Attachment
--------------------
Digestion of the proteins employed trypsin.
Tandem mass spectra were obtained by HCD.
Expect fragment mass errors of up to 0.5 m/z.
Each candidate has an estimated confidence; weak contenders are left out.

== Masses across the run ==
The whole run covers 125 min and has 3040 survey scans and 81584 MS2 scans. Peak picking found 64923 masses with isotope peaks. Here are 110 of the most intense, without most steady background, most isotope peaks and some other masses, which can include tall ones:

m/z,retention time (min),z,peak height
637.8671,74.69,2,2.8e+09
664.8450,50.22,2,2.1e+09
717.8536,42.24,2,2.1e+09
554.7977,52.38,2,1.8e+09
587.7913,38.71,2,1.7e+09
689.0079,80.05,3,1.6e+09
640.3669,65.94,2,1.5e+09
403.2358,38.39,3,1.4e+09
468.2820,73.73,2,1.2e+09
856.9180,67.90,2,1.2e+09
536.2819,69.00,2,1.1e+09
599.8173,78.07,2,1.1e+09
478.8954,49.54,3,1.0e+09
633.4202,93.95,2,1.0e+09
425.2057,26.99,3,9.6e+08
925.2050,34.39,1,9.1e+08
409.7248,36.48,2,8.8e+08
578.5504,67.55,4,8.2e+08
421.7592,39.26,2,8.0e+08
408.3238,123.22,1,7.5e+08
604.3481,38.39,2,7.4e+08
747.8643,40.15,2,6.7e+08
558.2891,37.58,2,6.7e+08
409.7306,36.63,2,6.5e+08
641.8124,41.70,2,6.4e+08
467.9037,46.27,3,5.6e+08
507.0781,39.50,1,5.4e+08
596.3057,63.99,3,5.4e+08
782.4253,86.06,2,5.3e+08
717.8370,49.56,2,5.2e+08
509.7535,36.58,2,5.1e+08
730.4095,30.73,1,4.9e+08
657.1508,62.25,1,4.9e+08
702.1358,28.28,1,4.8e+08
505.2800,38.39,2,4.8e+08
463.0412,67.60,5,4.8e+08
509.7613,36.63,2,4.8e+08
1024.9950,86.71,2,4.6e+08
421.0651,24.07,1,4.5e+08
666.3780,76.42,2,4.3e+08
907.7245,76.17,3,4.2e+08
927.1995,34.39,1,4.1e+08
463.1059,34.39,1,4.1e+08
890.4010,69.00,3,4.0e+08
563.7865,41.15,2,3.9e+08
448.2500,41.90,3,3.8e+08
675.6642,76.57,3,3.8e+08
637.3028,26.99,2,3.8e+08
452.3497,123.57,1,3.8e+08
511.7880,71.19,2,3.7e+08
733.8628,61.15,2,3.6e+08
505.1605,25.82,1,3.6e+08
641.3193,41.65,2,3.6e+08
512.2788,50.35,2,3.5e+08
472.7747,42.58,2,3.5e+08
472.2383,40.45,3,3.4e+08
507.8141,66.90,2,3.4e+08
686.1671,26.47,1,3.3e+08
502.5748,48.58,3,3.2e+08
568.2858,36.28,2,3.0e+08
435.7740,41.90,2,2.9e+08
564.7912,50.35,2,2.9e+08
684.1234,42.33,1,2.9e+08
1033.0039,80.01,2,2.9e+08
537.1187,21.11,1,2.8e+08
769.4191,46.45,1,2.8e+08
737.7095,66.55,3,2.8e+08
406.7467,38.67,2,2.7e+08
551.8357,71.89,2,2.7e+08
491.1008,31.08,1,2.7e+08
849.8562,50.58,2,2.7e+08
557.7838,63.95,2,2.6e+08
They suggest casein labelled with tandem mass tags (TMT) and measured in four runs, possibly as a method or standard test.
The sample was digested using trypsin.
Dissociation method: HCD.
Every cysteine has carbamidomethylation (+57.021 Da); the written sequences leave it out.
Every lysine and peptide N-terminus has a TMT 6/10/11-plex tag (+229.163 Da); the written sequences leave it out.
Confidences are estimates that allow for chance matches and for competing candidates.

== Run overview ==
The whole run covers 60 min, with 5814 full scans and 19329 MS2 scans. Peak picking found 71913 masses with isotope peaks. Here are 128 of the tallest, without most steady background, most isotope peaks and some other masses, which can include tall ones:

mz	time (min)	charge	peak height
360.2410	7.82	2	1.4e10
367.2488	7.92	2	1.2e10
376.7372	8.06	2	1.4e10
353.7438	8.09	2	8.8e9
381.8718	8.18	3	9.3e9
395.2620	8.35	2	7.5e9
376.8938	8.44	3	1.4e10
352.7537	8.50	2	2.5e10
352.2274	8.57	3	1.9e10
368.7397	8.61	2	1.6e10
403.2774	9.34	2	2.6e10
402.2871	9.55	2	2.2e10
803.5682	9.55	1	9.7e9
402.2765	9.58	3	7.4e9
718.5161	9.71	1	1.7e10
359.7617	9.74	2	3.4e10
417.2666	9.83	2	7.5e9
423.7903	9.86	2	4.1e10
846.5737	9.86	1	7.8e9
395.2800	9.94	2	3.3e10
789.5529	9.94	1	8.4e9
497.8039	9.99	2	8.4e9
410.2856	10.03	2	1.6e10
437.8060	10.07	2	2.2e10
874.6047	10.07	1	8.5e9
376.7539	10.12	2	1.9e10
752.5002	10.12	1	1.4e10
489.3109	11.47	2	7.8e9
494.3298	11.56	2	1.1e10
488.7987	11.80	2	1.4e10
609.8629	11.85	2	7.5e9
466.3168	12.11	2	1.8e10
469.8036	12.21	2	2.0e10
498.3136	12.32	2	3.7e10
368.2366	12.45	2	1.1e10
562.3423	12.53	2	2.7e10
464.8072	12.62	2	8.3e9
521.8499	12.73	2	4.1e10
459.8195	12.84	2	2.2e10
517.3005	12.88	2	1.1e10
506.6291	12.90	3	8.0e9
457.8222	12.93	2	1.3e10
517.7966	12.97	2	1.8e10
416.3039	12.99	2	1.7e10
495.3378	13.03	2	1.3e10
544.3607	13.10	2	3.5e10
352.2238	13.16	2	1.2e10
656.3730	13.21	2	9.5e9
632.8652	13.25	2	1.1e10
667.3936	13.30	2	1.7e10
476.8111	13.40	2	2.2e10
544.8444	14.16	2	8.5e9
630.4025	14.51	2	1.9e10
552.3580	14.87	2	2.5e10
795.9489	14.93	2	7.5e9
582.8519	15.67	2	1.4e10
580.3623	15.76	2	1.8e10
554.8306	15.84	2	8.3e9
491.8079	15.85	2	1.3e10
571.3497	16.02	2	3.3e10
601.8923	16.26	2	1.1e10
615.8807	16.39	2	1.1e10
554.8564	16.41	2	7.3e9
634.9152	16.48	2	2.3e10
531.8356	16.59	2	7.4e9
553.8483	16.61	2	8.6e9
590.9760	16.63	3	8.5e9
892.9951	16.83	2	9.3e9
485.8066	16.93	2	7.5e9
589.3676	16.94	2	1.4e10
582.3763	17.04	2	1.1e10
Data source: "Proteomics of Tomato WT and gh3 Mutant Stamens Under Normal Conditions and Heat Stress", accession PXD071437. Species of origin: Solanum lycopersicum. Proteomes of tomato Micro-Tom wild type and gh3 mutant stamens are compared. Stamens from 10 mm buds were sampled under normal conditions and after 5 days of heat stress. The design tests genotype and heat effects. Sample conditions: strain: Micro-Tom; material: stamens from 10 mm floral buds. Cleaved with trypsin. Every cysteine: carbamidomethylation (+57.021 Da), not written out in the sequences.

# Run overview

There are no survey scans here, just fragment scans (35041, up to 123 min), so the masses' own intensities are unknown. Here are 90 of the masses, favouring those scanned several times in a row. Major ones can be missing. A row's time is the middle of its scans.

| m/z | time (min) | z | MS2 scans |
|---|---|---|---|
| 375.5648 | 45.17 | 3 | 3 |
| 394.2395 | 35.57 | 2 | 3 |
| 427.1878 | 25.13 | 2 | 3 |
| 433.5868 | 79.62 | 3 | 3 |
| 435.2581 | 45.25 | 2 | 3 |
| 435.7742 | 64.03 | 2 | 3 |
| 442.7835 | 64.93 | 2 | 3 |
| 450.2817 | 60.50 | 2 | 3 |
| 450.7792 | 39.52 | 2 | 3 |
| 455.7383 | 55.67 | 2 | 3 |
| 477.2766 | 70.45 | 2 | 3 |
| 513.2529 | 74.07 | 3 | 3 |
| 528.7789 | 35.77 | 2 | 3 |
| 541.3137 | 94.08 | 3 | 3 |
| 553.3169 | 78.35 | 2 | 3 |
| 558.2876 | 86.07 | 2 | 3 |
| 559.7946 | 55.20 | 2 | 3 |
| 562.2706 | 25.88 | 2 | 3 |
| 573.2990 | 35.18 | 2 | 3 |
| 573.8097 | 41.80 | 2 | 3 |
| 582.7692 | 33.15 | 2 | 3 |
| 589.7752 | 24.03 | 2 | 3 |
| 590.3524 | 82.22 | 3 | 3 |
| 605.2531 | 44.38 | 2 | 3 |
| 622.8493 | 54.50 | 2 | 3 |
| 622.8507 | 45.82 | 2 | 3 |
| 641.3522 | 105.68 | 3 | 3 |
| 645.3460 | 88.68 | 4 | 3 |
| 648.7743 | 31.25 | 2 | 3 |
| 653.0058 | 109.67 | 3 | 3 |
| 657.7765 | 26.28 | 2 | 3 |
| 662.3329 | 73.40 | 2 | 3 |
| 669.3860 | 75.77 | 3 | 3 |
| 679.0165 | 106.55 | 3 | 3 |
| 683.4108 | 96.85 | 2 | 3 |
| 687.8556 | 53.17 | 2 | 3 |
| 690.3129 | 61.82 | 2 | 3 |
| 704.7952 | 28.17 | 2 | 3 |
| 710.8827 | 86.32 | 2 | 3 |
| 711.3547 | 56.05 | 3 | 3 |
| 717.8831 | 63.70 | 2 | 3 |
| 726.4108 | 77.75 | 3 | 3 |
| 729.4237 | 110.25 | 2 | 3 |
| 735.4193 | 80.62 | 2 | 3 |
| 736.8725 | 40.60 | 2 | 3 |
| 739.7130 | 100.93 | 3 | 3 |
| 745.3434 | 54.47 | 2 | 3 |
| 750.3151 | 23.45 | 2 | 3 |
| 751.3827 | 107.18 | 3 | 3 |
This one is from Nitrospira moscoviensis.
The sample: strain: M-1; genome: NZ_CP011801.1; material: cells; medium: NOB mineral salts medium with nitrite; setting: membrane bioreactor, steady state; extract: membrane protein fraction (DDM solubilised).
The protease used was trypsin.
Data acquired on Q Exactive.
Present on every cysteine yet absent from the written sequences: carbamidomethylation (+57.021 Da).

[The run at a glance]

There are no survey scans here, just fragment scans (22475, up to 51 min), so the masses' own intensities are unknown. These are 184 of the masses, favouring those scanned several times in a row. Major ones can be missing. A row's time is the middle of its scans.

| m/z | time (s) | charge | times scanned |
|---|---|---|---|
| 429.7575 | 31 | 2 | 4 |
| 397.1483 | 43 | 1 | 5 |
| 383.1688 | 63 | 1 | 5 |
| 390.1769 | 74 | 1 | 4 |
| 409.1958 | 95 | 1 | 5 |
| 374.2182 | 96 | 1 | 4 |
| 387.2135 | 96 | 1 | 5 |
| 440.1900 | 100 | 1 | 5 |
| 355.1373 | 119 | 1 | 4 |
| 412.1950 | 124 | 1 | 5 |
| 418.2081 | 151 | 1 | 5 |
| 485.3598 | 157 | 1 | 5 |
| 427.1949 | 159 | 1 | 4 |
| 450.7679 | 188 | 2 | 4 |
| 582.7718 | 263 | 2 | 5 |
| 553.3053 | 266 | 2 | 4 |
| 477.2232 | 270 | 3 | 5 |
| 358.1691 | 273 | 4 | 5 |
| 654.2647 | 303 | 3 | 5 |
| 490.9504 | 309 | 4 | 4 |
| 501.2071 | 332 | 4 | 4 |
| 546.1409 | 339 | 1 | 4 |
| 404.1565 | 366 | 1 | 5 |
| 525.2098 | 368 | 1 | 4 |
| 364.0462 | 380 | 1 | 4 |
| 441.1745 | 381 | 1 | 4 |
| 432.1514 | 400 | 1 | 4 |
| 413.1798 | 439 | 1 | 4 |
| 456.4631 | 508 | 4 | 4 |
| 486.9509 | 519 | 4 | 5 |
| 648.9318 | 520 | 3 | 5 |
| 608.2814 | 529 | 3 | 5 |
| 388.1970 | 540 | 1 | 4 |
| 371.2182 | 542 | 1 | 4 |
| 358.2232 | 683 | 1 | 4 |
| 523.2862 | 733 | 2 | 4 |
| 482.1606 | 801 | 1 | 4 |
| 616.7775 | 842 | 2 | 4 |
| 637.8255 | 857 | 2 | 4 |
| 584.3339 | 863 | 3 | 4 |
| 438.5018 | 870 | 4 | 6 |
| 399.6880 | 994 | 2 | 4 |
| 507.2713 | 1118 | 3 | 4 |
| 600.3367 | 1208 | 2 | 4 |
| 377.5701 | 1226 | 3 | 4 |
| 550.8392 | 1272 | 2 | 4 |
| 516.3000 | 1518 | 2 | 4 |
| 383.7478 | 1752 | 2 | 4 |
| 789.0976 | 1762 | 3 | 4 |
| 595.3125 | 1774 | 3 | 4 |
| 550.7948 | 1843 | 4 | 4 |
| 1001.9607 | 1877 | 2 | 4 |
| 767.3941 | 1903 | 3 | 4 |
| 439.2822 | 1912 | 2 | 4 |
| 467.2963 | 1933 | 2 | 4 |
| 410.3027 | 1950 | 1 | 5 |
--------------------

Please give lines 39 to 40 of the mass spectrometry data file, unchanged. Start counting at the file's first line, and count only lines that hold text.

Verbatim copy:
730.4095,30.73,1,4.9e+08
657.1508,62.25,1,4.9e+08